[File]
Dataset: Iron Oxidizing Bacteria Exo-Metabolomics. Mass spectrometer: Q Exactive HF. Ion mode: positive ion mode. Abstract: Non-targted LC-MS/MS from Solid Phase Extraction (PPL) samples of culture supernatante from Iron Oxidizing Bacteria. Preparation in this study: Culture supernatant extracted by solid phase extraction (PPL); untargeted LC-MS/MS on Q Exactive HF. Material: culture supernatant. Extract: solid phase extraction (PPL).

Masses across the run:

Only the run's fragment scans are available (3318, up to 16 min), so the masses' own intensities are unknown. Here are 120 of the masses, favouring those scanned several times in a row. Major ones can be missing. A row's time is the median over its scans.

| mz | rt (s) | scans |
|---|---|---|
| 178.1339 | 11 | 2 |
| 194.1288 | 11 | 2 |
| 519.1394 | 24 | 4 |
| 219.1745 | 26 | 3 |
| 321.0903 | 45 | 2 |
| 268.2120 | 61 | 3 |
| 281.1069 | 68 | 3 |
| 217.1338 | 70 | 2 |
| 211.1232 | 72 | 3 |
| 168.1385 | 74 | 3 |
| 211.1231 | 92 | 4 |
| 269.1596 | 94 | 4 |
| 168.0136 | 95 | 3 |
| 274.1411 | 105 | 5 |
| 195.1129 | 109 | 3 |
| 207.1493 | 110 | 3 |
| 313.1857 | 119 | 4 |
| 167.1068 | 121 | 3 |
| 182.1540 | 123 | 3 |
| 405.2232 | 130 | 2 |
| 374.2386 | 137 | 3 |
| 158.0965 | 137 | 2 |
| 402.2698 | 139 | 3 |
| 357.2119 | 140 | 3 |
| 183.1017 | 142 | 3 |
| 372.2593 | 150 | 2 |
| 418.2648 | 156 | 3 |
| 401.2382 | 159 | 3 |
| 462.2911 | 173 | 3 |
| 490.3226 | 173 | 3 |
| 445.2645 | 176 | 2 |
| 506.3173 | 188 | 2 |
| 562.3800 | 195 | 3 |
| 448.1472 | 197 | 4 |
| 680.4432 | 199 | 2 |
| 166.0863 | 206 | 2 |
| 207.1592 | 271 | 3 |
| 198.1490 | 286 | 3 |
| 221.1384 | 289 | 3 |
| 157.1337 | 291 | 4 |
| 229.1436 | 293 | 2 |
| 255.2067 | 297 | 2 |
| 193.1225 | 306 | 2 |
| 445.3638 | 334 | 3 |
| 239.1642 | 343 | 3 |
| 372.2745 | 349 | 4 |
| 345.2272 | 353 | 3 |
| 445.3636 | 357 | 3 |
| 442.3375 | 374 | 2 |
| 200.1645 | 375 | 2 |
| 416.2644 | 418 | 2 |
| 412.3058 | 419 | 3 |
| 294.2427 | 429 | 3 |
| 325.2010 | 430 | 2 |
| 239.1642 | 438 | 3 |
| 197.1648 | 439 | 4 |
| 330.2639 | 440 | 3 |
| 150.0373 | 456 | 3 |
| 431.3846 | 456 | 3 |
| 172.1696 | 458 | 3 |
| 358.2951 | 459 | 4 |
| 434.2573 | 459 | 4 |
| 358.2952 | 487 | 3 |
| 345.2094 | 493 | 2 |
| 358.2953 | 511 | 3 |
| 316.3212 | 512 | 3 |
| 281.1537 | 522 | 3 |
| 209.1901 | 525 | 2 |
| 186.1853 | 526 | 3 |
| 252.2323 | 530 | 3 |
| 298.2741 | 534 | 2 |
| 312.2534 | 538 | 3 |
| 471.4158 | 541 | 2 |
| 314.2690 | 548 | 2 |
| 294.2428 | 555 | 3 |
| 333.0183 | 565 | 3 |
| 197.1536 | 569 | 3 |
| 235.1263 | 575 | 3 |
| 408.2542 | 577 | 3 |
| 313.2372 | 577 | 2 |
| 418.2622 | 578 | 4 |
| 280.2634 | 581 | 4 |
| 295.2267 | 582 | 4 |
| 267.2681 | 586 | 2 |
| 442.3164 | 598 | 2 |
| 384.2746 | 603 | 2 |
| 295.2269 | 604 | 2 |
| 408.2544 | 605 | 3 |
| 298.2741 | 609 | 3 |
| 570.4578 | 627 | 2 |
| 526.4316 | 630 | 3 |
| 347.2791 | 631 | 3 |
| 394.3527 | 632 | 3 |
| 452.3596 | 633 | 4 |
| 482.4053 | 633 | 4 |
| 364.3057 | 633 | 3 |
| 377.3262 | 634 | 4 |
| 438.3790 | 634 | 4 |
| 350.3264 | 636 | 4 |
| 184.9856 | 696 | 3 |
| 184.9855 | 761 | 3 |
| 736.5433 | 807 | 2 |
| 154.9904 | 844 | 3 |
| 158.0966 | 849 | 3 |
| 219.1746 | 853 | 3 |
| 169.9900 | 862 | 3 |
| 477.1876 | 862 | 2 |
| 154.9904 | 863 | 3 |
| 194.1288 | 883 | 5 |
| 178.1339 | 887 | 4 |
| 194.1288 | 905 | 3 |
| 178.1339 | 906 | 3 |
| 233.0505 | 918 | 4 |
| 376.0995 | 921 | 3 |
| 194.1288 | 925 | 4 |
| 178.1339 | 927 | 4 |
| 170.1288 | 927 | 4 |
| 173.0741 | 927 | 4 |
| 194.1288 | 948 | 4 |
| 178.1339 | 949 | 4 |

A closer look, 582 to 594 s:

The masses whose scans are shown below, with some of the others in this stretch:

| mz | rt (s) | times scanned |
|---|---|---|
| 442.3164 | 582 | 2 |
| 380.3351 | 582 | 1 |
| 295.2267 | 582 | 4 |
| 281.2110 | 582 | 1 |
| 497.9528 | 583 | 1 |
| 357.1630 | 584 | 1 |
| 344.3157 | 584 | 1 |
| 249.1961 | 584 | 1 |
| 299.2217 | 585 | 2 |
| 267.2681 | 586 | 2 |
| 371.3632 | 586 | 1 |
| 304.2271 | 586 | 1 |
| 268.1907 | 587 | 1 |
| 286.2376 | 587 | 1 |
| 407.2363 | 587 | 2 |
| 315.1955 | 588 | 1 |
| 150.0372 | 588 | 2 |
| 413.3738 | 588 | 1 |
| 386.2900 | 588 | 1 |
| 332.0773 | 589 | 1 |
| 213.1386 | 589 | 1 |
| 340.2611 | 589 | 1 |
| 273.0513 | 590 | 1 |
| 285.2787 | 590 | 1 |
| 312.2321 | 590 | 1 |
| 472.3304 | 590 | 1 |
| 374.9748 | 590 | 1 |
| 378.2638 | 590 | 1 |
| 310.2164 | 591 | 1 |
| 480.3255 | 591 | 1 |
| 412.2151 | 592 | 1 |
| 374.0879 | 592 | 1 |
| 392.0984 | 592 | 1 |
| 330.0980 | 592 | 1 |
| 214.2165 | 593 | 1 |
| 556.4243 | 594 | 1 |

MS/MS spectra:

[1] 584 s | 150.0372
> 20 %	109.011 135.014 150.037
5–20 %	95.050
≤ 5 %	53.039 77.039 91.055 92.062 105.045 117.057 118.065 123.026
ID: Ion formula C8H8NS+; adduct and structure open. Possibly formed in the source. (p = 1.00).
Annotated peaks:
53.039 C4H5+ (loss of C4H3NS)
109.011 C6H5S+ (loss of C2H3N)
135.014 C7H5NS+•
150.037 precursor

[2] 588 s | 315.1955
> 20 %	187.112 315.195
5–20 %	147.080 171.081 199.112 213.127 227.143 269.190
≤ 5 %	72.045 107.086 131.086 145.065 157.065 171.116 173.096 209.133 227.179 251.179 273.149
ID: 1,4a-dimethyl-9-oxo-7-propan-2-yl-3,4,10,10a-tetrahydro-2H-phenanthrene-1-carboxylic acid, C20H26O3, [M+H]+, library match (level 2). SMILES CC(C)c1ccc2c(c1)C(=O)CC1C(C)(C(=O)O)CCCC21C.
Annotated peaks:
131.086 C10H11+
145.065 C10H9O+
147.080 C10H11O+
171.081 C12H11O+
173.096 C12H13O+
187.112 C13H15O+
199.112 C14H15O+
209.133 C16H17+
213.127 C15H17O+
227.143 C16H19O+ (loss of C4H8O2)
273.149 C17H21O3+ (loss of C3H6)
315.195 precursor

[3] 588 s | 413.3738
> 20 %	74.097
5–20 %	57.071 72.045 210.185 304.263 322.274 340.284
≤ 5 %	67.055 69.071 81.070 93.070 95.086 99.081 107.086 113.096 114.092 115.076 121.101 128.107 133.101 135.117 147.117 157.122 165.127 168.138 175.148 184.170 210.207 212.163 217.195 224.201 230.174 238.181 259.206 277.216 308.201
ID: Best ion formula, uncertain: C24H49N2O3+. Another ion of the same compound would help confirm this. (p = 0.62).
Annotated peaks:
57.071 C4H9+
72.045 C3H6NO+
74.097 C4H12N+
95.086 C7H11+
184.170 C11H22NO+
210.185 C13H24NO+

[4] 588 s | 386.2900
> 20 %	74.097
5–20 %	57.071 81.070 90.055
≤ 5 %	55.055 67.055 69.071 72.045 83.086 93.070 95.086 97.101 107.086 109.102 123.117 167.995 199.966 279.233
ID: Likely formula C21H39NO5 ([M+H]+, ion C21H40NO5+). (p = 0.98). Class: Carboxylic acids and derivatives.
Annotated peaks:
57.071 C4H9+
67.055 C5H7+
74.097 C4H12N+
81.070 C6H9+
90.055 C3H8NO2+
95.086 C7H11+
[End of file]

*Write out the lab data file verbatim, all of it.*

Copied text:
Dataset: Iron Oxidizing Bacteria Exo-Metabolomics. Mass spectrometer: Q Exactive HF. Ion mode: positive ion mode. Abstract: Non-targted LC-MS/MS from Solid Phase Extraction (PPL) samples of culture supernatante from Iron Oxidizing Bacteria. Preparation in this study: Culture supernatant extracted by solid phase extraction (PPL); untargeted LC-MS/MS on Q Exactive HF. Material: culture supernatant. Extract: solid phase extraction (PPL).

Masses across the run:

Only the run's fragment scans are available (3318, up to 16 min), so the masses' own intensities are unknown. Here are 120 of the masses, favouring those scanned several times in a row. Major ones can be missing. A row's time is the median over its scans.

| mz | rt (s) | scans |
|---|---|---|
| 178.1339 | 11 | 2 |
| 194.1288 | 11 | 2 |
| 519.1394 | 24 | 4 |
| 219.1745 | 26 | 3 |
| 321.0903 | 45 | 2 |
| 268.2120 | 61 | 3 |
| 281.1069 | 68 | 3 |
| 217.1338 | 70 | 2 |
| 211.1232 | 72 | 3 |
| 168.1385 | 74 | 3 |
| 211.1231 | 92 | 4 |
| 269.1596 | 94 | 4 |
| 168.0136 | 95 | 3 |
| 274.1411 | 105 | 5 |
| 195.1129 | 109 | 3 |
| 207.1493 | 110 | 3 |
| 313.1857 | 119 | 4 |
| 167.1068 | 121 | 3 |
| 182.1540 | 123 | 3 |
| 405.2232 | 130 | 2 |
| 374.2386 | 137 | 3 |
| 158.0965 | 137 | 2 |
| 402.2698 | 139 | 3 |
| 357.2119 | 140 | 3 |
| 183.1017 | 142 | 3 |
| 372.2593 | 150 | 2 |
| 418.2648 | 156 | 3 |
| 401.2382 | 159 | 3 |
| 462.2911 | 173 | 3 |
| 490.3226 | 173 | 3 |
| 445.2645 | 176 | 2 |
| 506.3173 | 188 | 2 |
| 562.3800 | 195 | 3 |
| 448.1472 | 197 | 4 |
| 680.4432 | 199 | 2 |
| 166.0863 | 206 | 2 |
| 207.1592 | 271 | 3 |
| 198.1490 | 286 | 3 |
| 221.1384 | 289 | 3 |
| 157.1337 | 291 | 4 |
| 229.1436 | 293 | 2 |
| 255.2067 | 297 | 2 |
| 193.1225 | 306 | 2 |
| 445.3638 | 334 | 3 |
| 239.1642 | 343 | 3 |
| 372.2745 | 349 | 4 |
| 345.2272 | 353 | 3 |
| 445.3636 | 357 | 3 |
| 442.3375 | 374 | 2 |
| 200.1645 | 375 | 2 |
| 416.2644 | 418 | 2 |
| 412.3058 | 419 | 3 |
| 294.2427 | 429 | 3 |
| 325.2010 | 430 | 2 |
| 239.1642 | 438 | 3 |
| 197.1648 | 439 | 4 |
| 330.2639 | 440 | 3 |
| 150.0373 | 456 | 3 |
| 431.3846 | 456 | 3 |
| 172.1696 | 458 | 3 |
| 358.2951 | 459 | 4 |
| 434.2573 | 459 | 4 |
| 358.2952 | 487 | 3 |
| 345.2094 | 493 | 2 |
| 358.2953 | 511 | 3 |
| 316.3212 | 512 | 3 |
| 281.1537 | 522 | 3 |
| 209.1901 | 525 | 2 |
| 186.1853 | 526 | 3 |
| 252.2323 | 530 | 3 |
| 298.2741 | 534 | 2 |
| 312.2534 | 538 | 3 |
| 471.4158 | 541 | 2 |
| 314.2690 | 548 | 2 |
| 294.2428 | 555 | 3 |
| 333.0183 | 565 | 3 |
| 197.1536 | 569 | 3 |
| 235.1263 | 575 | 3 |
| 408.2542 | 577 | 3 |
| 313.2372 | 577 | 2 |
| 418.2622 | 578 | 4 |
| 280.2634 | 581 | 4 |
| 295.2267 | 582 | 4 |
| 267.2681 | 586 | 2 |
| 442.3164 | 598 | 2 |
| 384.2746 | 603 | 2 |
| 295.2269 | 604 | 2 |
| 408.2544 | 605 | 3 |
| 298.2741 | 609 | 3 |
| 570.4578 | 627 | 2 |
| 526.4316 | 630 | 3 |
| 347.2791 | 631 | 3 |
| 394.3527 | 632 | 3 |
| 452.3596 | 633 | 4 |
| 482.4053 | 633 | 4 |
| 364.3057 | 633 | 3 |
| 377.3262 | 634 | 4 |
| 438.3790 | 634 | 4 |
| 350.3264 | 636 | 4 |
| 184.9856 | 696 | 3 |
| 184.9855 | 761 | 3 |
| 736.5433 | 807 | 2 |
| 154.9904 | 844 | 3 |
| 158.0966 | 849 | 3 |
| 219.1746 | 853 | 3 |
| 169.9900 | 862 | 3 |
| 477.1876 | 862 | 2 |
| 154.9904 | 863 | 3 |
| 194.1288 | 883 | 5 |
| 178.1339 | 887 | 4 |
| 194.1288 | 905 | 3 |
| 178.1339 | 906 | 3 |
| 233.0505 | 918 | 4 |
| 376.0995 | 921 | 3 |
| 194.1288 | 925 | 4 |
| 178.1339 | 927 | 4 |
| 170.1288 | 927 | 4 |
| 173.0741 | 927 | 4 |
| 194.1288 | 948 | 4 |
| 178.1339 | 949 | 4 |

A closer look, 582 to 594 s:

The masses whose scans are shown below, with some of the others in this stretch:

| mz | rt (s) | times scanned |
|---|---|---|
| 442.3164 | 582 | 2 |
| 380.3351 | 582 | 1 |
| 295.2267 | 582 | 4 |
| 281.2110 | 582 | 1 |
| 497.9528 | 583 | 1 |
| 357.1630 | 584 | 1 |
| 344.3157 | 584 | 1 |
| 249.1961 | 584 | 1 |
| 299.2217 | 585 | 2 |
| 267.2681 | 586 | 2 |
| 371.3632 | 586 | 1 |
| 304.2271 | 586 | 1 |
| 268.1907 | 587 | 1 |
| 286.2376 | 587 | 1 |
| 407.2363 | 587 | 2 |
| 315.1955 | 588 | 1 |
| 150.0372 | 588 | 2 |
| 413.3738 | 588 | 1 |
| 386.2900 | 588 | 1 |
| 332.0773 | 589 | 1 |
| 213.1386 | 589 | 1 |
| 340.2611 | 589 | 1 |
| 273.0513 | 590 | 1 |
| 285.2787 | 590 | 1 |
| 312.2321 | 590 | 1 |
| 472.3304 | 590 | 1 |
| 374.9748 | 590 | 1 |
| 378.2638 | 590 | 1 |
| 310.2164 | 591 | 1 |
| 480.3255 | 591 | 1 |
| 412.2151 | 592 | 1 |
| 374.0879 | 592 | 1 |
| 392.0984 | 592 | 1 |
| 330.0980 | 592 | 1 |
| 214.2165 | 593 | 1 |
| 556.4243 | 594 | 1 |

MS/MS spectra:

[1] 584 s | 150.0372
> 20 %	109.011 135.014 150.037
5–20 %	95.050
≤ 5 %	53.039 77.039 91.055 92.062 105.045 117.057 118.065 123.026
ID: Ion formula C8H8NS+; adduct and structure open. Possibly formed in the source. (p = 1.00).
Annotated peaks:
53.039 C4H5+ (loss of C4H3NS)
109.011 C6H5S+ (loss of C2H3N)
135.014 C7H5NS+•
150.037 precursor

[2] 588 s | 315.1955
> 20 %	187.112 315.195
5–20 %	147.080 171.081 199.112 213.127 227.143 269.190
≤ 5 %	72.045 107.086 131.086 145.065 157.065 171.116 173.096 209.133 227.179 251.179 273.149
ID: 1,4a-dimethyl-9-oxo-7-propan-2-yl-3,4,10,10a-tetrahydro-2H-phenanthrene-1-carboxylic acid, C20H26O3, [M+H]+, library match (level 2). SMILES CC(C)c1ccc2c(c1)C(=O)CC1C(C)(C(=O)O)CCCC21C.
Annotated peaks:
131.086 C10H11+
145.065 C10H9O+
147.080 C10H11O+
171.081 C12H11O+
173.096 C12H13O+
187.112 C13H15O+
199.112 C14H15O+
209.133 C16H17+
213.127 C15H17O+
227.143 C16H19O+ (loss of C4H8O2)
273.149 C17H21O3+ (loss of C3H6)
315.195 precursor

[3] 588 s | 413.3738
> 20 %	74.097
5–20 %	57.071 72.045 210.185 304.263 322.274 340.284
≤ 5 %	67.055 69.071 81.070 93.070 95.086 99.081 107.086 113.096 114.092 115.076 121.101 128.107 133.101 135.117 147.117 157.122 165.127 168.138 175.148 184.170 210.207 212.163 217.195 224.201 230.174 238.181 259.206 277.216 308.201
ID: Best ion formula, uncertain: C24H49N2O3+. Another ion of the same compound would help confirm this. (p = 0.62).
Annotated peaks:
57.071 C4H9+
72.045 C3H6NO+
74.097 C4H12N+
95.086 C7H11+
184.170 C11H22NO+
210.185 C13H24NO+

[4] 588 s | 386.2900
> 20 %	74.097
5–20 %	57.071 81.070 90.055
≤ 5 %	55.055 67.055 69.071 72.045 83.086 93.070 95.086 97.101 107.086 109.102 123.117 167.995 199.966 279.233
ID: Likely formula C21H39NO5 ([M+H]+, ion C21H40NO5+). (p = 0.98). Class: Carboxylic acids and derivatives.
Annotated peaks:
57.071 C4H9+
67.055 C5H7+
74.097 C4H12N+
81.070 C6H9+
90.055 C3H8NO2+
95.086 C7H11+